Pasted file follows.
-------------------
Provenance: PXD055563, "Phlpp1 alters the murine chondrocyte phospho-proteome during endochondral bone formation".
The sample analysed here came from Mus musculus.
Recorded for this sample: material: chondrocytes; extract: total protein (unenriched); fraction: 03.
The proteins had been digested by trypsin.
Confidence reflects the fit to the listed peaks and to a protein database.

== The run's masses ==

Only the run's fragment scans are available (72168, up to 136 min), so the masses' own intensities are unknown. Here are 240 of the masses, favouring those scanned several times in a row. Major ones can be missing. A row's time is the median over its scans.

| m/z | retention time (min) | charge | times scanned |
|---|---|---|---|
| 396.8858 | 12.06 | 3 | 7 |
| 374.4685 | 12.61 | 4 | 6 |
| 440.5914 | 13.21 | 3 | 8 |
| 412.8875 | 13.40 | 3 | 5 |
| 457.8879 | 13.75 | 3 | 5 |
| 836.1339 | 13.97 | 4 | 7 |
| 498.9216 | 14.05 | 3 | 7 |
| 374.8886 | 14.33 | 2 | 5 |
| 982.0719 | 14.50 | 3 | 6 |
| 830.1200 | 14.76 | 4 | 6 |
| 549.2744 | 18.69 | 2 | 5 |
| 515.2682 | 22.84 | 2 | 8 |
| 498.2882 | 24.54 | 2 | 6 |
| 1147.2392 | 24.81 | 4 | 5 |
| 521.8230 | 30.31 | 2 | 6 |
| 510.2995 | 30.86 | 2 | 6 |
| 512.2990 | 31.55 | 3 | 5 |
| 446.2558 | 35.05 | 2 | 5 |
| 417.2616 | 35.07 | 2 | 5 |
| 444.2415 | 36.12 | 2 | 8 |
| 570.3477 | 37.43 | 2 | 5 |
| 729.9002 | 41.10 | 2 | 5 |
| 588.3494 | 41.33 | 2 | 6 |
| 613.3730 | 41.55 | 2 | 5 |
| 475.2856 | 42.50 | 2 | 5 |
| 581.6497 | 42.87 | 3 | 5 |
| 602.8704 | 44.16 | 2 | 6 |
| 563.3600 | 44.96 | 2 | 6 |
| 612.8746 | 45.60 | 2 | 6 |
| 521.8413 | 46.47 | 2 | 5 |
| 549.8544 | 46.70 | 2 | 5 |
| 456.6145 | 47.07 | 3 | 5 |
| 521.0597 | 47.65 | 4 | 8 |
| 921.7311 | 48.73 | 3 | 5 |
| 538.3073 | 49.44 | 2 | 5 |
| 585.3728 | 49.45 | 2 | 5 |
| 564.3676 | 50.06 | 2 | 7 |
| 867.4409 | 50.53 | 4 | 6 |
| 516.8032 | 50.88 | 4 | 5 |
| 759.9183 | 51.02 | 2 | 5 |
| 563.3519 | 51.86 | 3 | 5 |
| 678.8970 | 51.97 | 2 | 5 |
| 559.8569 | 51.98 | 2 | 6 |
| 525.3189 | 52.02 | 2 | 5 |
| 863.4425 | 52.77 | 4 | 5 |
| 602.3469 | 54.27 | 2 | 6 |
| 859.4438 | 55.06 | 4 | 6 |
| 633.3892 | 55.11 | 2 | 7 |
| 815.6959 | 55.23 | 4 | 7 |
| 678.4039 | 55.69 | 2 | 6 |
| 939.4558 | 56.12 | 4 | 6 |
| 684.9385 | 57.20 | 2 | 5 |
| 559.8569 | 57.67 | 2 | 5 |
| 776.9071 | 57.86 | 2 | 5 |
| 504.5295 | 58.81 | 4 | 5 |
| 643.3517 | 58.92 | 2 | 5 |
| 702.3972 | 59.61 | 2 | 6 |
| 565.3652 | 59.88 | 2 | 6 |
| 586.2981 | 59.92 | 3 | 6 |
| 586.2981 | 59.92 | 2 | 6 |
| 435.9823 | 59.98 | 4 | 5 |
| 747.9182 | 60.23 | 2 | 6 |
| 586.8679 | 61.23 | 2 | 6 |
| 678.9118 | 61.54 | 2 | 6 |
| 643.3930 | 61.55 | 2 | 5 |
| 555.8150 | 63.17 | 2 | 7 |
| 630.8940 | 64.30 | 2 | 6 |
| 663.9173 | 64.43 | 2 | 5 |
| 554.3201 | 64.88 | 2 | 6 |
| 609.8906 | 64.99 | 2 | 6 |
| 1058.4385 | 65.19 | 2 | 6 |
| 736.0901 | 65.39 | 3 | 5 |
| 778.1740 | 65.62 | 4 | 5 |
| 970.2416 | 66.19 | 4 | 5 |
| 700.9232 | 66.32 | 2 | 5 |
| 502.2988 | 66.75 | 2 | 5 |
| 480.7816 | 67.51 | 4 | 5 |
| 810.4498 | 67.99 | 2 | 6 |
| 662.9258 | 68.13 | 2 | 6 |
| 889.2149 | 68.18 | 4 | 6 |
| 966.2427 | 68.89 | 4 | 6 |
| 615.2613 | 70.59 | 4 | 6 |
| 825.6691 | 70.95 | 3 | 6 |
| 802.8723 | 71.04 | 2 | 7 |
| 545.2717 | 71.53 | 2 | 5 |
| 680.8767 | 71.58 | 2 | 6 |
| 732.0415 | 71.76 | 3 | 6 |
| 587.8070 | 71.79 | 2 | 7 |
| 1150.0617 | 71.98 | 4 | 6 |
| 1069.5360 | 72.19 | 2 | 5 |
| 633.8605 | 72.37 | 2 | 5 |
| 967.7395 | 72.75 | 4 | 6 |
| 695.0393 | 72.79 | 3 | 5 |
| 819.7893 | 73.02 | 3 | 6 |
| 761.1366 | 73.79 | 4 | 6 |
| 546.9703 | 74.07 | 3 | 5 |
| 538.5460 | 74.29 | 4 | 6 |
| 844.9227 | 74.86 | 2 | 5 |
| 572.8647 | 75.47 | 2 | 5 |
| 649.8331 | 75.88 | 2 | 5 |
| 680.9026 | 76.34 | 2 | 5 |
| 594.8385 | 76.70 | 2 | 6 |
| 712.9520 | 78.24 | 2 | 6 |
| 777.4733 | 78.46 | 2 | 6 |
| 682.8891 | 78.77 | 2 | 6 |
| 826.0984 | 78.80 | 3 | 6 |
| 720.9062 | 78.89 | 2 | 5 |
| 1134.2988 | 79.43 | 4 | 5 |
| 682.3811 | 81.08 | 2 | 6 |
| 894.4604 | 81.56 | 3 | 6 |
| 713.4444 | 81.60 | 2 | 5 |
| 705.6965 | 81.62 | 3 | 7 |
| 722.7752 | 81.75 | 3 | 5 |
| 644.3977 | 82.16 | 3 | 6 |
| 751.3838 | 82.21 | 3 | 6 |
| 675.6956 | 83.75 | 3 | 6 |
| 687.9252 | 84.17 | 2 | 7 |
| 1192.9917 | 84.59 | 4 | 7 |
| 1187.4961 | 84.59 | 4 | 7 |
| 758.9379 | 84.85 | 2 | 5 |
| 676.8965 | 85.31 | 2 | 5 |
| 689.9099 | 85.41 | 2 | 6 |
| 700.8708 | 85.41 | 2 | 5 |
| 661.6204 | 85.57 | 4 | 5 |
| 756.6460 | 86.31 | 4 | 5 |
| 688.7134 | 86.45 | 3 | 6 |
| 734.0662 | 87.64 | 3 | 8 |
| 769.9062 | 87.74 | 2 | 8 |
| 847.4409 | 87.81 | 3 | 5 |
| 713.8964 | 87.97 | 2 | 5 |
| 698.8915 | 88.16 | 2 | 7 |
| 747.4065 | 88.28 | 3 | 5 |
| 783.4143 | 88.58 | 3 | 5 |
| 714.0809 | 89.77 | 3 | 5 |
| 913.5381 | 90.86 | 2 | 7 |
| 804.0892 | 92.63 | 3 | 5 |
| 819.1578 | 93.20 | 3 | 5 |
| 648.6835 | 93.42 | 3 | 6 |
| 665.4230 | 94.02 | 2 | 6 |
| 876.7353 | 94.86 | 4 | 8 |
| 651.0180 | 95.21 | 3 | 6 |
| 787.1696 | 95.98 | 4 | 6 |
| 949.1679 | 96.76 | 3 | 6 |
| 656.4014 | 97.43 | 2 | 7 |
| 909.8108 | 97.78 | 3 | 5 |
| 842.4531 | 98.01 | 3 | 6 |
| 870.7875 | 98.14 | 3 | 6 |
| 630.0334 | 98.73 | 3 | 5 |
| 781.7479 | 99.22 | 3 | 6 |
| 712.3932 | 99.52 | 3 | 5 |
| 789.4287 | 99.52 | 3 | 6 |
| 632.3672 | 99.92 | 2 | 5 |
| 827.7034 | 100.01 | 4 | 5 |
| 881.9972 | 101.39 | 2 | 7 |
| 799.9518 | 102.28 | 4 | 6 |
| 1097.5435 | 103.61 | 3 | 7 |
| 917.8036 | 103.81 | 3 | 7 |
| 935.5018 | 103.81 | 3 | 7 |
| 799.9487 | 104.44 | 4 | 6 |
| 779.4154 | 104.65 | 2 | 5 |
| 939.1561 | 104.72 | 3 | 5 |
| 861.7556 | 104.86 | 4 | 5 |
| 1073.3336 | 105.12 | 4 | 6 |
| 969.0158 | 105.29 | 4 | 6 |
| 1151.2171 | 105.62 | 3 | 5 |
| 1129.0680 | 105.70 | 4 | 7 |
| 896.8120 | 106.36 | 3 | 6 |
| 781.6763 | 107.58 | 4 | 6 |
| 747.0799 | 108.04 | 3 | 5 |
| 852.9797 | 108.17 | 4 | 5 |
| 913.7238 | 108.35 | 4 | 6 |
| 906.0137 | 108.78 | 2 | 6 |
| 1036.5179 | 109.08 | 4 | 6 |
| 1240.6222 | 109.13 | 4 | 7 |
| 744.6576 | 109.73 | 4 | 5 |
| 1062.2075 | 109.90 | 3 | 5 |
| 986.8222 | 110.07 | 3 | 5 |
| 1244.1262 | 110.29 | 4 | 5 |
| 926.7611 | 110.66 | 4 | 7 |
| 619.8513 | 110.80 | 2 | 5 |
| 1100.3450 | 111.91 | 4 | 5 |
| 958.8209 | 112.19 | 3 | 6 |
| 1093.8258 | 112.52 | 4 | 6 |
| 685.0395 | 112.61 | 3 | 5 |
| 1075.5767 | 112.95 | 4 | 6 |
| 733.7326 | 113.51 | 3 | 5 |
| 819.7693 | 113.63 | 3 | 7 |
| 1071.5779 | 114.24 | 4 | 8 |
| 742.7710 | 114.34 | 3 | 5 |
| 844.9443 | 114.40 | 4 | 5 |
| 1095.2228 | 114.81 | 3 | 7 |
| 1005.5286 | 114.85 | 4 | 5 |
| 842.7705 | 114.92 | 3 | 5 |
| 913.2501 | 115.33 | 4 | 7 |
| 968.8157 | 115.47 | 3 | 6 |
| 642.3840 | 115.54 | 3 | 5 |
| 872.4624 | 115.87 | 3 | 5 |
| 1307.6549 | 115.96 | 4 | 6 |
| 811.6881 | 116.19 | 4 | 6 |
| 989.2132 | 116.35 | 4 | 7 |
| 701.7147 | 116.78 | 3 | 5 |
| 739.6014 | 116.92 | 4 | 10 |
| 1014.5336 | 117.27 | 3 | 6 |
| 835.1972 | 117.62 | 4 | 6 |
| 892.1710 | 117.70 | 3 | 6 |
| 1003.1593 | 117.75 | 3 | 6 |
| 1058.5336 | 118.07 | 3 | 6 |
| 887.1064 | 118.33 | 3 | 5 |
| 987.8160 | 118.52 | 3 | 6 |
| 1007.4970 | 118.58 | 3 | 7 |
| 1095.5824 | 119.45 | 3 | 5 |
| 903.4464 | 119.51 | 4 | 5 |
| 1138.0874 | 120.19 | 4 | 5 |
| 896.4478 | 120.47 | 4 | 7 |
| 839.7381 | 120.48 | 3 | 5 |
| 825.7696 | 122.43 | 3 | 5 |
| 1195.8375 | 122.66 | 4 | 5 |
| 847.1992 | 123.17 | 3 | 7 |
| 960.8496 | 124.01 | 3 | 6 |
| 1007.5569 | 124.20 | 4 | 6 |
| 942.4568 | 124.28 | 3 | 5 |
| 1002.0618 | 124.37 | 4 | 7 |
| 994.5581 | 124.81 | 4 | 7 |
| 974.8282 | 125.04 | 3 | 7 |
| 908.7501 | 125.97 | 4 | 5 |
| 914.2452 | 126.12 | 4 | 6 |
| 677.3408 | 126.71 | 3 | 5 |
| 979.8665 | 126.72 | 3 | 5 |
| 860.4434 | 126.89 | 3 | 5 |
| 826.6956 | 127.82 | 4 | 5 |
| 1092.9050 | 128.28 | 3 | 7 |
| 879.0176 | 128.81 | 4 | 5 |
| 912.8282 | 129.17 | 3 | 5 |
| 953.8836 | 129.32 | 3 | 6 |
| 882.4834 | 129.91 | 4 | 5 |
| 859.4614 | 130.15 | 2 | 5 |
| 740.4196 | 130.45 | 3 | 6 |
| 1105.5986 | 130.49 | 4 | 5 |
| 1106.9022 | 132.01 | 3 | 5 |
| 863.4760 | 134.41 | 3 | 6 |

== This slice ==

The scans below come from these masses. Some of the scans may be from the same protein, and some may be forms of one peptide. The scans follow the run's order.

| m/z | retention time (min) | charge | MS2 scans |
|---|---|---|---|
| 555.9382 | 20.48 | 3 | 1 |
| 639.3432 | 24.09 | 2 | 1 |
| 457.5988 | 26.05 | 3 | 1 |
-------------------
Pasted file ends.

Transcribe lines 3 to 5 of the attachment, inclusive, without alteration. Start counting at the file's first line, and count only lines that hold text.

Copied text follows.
Recorded for this sample: material: chondrocytes; extract: total protein (unenriched); fraction: 03.
The proteins had been digested by trypsin.
Confidence reflects the fit to the listed peaks and to a protein database.